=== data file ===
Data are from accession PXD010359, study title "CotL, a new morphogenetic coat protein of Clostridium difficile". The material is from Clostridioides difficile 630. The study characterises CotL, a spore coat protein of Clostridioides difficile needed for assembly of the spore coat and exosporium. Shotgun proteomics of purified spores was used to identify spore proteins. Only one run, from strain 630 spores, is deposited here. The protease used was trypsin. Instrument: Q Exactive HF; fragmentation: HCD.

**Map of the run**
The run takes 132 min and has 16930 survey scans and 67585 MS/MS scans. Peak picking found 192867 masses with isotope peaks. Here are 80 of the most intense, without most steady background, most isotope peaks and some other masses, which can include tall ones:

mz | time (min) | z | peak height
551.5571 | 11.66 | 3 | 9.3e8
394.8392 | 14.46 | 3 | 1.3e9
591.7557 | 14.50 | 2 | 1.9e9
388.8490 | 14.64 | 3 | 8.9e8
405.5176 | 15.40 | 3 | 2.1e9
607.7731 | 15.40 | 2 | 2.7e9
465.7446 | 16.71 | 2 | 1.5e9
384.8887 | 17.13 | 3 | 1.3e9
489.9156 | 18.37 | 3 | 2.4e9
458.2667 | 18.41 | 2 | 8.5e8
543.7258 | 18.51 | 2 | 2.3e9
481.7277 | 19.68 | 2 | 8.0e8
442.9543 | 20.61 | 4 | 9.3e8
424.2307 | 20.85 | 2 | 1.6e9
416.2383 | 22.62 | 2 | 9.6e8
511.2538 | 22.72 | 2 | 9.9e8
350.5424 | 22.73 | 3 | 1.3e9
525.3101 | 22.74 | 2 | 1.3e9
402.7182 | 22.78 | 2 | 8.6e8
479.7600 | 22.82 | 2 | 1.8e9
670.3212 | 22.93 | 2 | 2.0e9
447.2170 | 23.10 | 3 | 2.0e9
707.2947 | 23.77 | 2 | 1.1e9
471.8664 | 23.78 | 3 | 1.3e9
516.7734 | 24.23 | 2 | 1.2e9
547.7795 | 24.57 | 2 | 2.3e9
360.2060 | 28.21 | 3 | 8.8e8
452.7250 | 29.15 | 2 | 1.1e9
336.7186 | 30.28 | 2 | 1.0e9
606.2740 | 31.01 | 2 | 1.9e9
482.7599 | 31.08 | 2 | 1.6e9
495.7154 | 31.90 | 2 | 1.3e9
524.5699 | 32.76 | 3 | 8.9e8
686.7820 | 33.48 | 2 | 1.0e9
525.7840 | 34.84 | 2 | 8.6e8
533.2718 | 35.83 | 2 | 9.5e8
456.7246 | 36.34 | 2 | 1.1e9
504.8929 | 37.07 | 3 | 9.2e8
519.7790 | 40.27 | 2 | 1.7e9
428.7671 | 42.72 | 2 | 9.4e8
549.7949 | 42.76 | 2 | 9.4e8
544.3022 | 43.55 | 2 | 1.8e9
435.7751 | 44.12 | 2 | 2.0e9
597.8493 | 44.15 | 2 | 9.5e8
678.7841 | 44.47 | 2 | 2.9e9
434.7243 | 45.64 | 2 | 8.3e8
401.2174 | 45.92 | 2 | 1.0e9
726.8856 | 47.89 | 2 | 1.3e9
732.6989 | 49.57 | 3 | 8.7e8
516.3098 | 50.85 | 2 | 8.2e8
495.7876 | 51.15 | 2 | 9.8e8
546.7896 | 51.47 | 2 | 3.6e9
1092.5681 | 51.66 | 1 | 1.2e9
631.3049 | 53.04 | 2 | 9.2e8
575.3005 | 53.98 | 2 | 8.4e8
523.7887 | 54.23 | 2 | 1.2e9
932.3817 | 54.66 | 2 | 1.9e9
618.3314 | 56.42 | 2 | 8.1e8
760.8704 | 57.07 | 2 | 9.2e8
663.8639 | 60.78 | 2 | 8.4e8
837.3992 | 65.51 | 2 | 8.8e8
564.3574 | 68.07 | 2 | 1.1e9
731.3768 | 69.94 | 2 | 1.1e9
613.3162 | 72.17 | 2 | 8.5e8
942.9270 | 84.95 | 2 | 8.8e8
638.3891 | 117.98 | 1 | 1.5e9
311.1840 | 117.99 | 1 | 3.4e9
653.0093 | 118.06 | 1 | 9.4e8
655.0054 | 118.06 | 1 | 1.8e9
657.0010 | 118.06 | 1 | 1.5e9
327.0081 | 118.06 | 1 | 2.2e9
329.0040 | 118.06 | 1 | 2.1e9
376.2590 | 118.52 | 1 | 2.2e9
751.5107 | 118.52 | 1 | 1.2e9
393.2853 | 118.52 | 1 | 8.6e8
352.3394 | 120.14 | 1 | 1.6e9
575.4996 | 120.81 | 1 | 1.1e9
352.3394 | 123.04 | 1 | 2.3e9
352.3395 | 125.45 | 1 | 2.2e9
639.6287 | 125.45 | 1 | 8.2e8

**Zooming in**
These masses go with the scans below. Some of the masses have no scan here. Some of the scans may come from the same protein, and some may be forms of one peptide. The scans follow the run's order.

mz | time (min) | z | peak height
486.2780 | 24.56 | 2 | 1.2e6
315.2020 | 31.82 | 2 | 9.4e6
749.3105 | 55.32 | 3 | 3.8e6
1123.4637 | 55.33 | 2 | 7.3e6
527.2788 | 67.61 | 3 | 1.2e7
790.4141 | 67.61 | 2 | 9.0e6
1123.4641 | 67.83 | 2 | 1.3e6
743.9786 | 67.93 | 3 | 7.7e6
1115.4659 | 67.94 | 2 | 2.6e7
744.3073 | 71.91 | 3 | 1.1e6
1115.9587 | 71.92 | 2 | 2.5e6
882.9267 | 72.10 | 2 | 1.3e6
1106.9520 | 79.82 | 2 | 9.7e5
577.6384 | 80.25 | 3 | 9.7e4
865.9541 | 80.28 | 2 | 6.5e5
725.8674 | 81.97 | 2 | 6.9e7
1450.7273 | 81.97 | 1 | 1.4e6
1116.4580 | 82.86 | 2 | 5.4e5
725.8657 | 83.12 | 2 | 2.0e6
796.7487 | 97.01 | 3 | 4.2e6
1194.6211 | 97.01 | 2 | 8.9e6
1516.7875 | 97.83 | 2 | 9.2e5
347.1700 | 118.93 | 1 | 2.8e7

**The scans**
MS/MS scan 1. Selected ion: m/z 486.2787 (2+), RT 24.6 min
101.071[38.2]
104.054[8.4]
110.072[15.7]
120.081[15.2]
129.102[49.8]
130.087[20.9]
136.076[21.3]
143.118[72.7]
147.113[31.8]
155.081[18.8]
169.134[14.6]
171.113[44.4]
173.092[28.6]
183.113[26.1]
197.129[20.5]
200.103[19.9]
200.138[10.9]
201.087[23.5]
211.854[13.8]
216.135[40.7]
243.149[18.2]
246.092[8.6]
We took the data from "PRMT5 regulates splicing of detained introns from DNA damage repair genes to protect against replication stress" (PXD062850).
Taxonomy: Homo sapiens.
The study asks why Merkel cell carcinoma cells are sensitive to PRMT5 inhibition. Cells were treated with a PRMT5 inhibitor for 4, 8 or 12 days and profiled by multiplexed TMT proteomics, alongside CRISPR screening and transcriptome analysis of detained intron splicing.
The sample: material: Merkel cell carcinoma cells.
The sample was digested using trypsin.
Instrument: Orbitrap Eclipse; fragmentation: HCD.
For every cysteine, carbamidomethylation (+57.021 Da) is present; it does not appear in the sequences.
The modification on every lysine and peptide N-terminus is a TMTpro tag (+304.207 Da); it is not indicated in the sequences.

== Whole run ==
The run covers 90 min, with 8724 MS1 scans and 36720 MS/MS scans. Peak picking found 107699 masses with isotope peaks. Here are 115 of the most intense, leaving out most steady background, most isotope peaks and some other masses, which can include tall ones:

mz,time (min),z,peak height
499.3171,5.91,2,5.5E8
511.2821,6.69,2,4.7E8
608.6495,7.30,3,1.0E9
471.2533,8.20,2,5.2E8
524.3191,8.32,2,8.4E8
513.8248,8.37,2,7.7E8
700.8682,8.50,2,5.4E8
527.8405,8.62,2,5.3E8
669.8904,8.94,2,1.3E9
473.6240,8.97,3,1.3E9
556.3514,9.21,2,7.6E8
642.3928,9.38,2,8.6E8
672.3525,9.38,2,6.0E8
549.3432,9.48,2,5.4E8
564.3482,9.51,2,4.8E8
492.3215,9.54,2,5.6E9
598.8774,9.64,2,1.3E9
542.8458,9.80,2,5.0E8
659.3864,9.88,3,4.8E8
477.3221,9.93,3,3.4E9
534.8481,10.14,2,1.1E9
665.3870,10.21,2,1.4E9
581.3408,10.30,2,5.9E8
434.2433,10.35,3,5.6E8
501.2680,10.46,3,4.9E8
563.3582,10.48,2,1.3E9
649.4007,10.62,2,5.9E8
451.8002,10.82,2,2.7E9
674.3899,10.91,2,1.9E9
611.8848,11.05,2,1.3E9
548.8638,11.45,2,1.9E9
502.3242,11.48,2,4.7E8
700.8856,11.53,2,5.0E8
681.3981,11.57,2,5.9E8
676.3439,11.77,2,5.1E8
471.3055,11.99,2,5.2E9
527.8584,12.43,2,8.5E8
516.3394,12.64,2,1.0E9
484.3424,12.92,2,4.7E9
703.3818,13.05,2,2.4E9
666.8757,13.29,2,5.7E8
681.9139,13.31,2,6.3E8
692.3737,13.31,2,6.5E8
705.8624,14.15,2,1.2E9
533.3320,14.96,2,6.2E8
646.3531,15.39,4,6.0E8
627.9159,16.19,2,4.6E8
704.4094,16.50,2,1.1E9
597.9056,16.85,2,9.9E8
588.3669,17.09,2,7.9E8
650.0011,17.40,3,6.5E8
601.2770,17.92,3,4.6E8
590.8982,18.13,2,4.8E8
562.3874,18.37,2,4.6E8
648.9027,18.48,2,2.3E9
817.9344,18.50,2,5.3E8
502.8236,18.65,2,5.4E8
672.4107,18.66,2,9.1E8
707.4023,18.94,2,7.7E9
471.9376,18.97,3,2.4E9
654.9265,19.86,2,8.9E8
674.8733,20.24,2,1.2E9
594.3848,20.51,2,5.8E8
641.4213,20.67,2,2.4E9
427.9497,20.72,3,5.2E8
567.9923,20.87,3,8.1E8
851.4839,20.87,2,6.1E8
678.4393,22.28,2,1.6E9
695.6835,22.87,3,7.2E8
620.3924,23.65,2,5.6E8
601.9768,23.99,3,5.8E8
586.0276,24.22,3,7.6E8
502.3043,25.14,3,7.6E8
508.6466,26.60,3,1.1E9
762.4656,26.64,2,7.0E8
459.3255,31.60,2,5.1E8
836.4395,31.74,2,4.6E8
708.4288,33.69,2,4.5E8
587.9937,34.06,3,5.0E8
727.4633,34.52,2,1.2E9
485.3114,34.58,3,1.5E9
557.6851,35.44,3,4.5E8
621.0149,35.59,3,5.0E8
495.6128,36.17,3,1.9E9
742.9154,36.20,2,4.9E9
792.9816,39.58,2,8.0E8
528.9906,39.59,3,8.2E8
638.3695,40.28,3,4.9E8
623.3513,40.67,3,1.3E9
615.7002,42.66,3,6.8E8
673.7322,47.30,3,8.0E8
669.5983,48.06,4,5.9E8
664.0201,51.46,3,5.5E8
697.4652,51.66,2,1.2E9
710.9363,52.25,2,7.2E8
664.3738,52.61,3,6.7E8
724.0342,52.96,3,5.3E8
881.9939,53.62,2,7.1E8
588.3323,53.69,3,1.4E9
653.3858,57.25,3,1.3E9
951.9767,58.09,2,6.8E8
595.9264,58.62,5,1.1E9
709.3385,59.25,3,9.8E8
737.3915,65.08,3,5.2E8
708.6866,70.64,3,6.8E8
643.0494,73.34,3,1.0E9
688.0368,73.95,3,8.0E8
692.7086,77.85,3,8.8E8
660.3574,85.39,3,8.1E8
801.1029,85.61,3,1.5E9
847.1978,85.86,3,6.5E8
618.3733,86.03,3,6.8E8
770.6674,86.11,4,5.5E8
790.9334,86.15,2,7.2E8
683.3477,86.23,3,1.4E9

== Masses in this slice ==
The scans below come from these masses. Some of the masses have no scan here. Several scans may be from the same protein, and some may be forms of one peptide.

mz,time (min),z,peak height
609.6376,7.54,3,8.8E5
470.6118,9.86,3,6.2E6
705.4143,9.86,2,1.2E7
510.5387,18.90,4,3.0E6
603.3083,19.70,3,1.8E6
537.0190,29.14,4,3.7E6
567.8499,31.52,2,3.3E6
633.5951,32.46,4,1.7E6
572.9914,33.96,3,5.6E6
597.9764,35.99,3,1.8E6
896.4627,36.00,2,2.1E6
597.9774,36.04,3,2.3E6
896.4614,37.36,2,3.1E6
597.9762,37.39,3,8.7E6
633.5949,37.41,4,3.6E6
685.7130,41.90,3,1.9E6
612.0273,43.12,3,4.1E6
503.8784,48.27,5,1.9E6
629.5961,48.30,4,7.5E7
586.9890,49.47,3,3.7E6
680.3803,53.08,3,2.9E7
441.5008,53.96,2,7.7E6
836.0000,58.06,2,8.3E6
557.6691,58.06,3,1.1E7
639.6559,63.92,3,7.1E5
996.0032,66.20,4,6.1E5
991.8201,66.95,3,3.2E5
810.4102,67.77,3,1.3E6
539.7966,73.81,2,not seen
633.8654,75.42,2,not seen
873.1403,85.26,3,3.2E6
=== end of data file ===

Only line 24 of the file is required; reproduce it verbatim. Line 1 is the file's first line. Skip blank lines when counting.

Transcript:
479.7600 | 22.82 | 2 | 1.8e9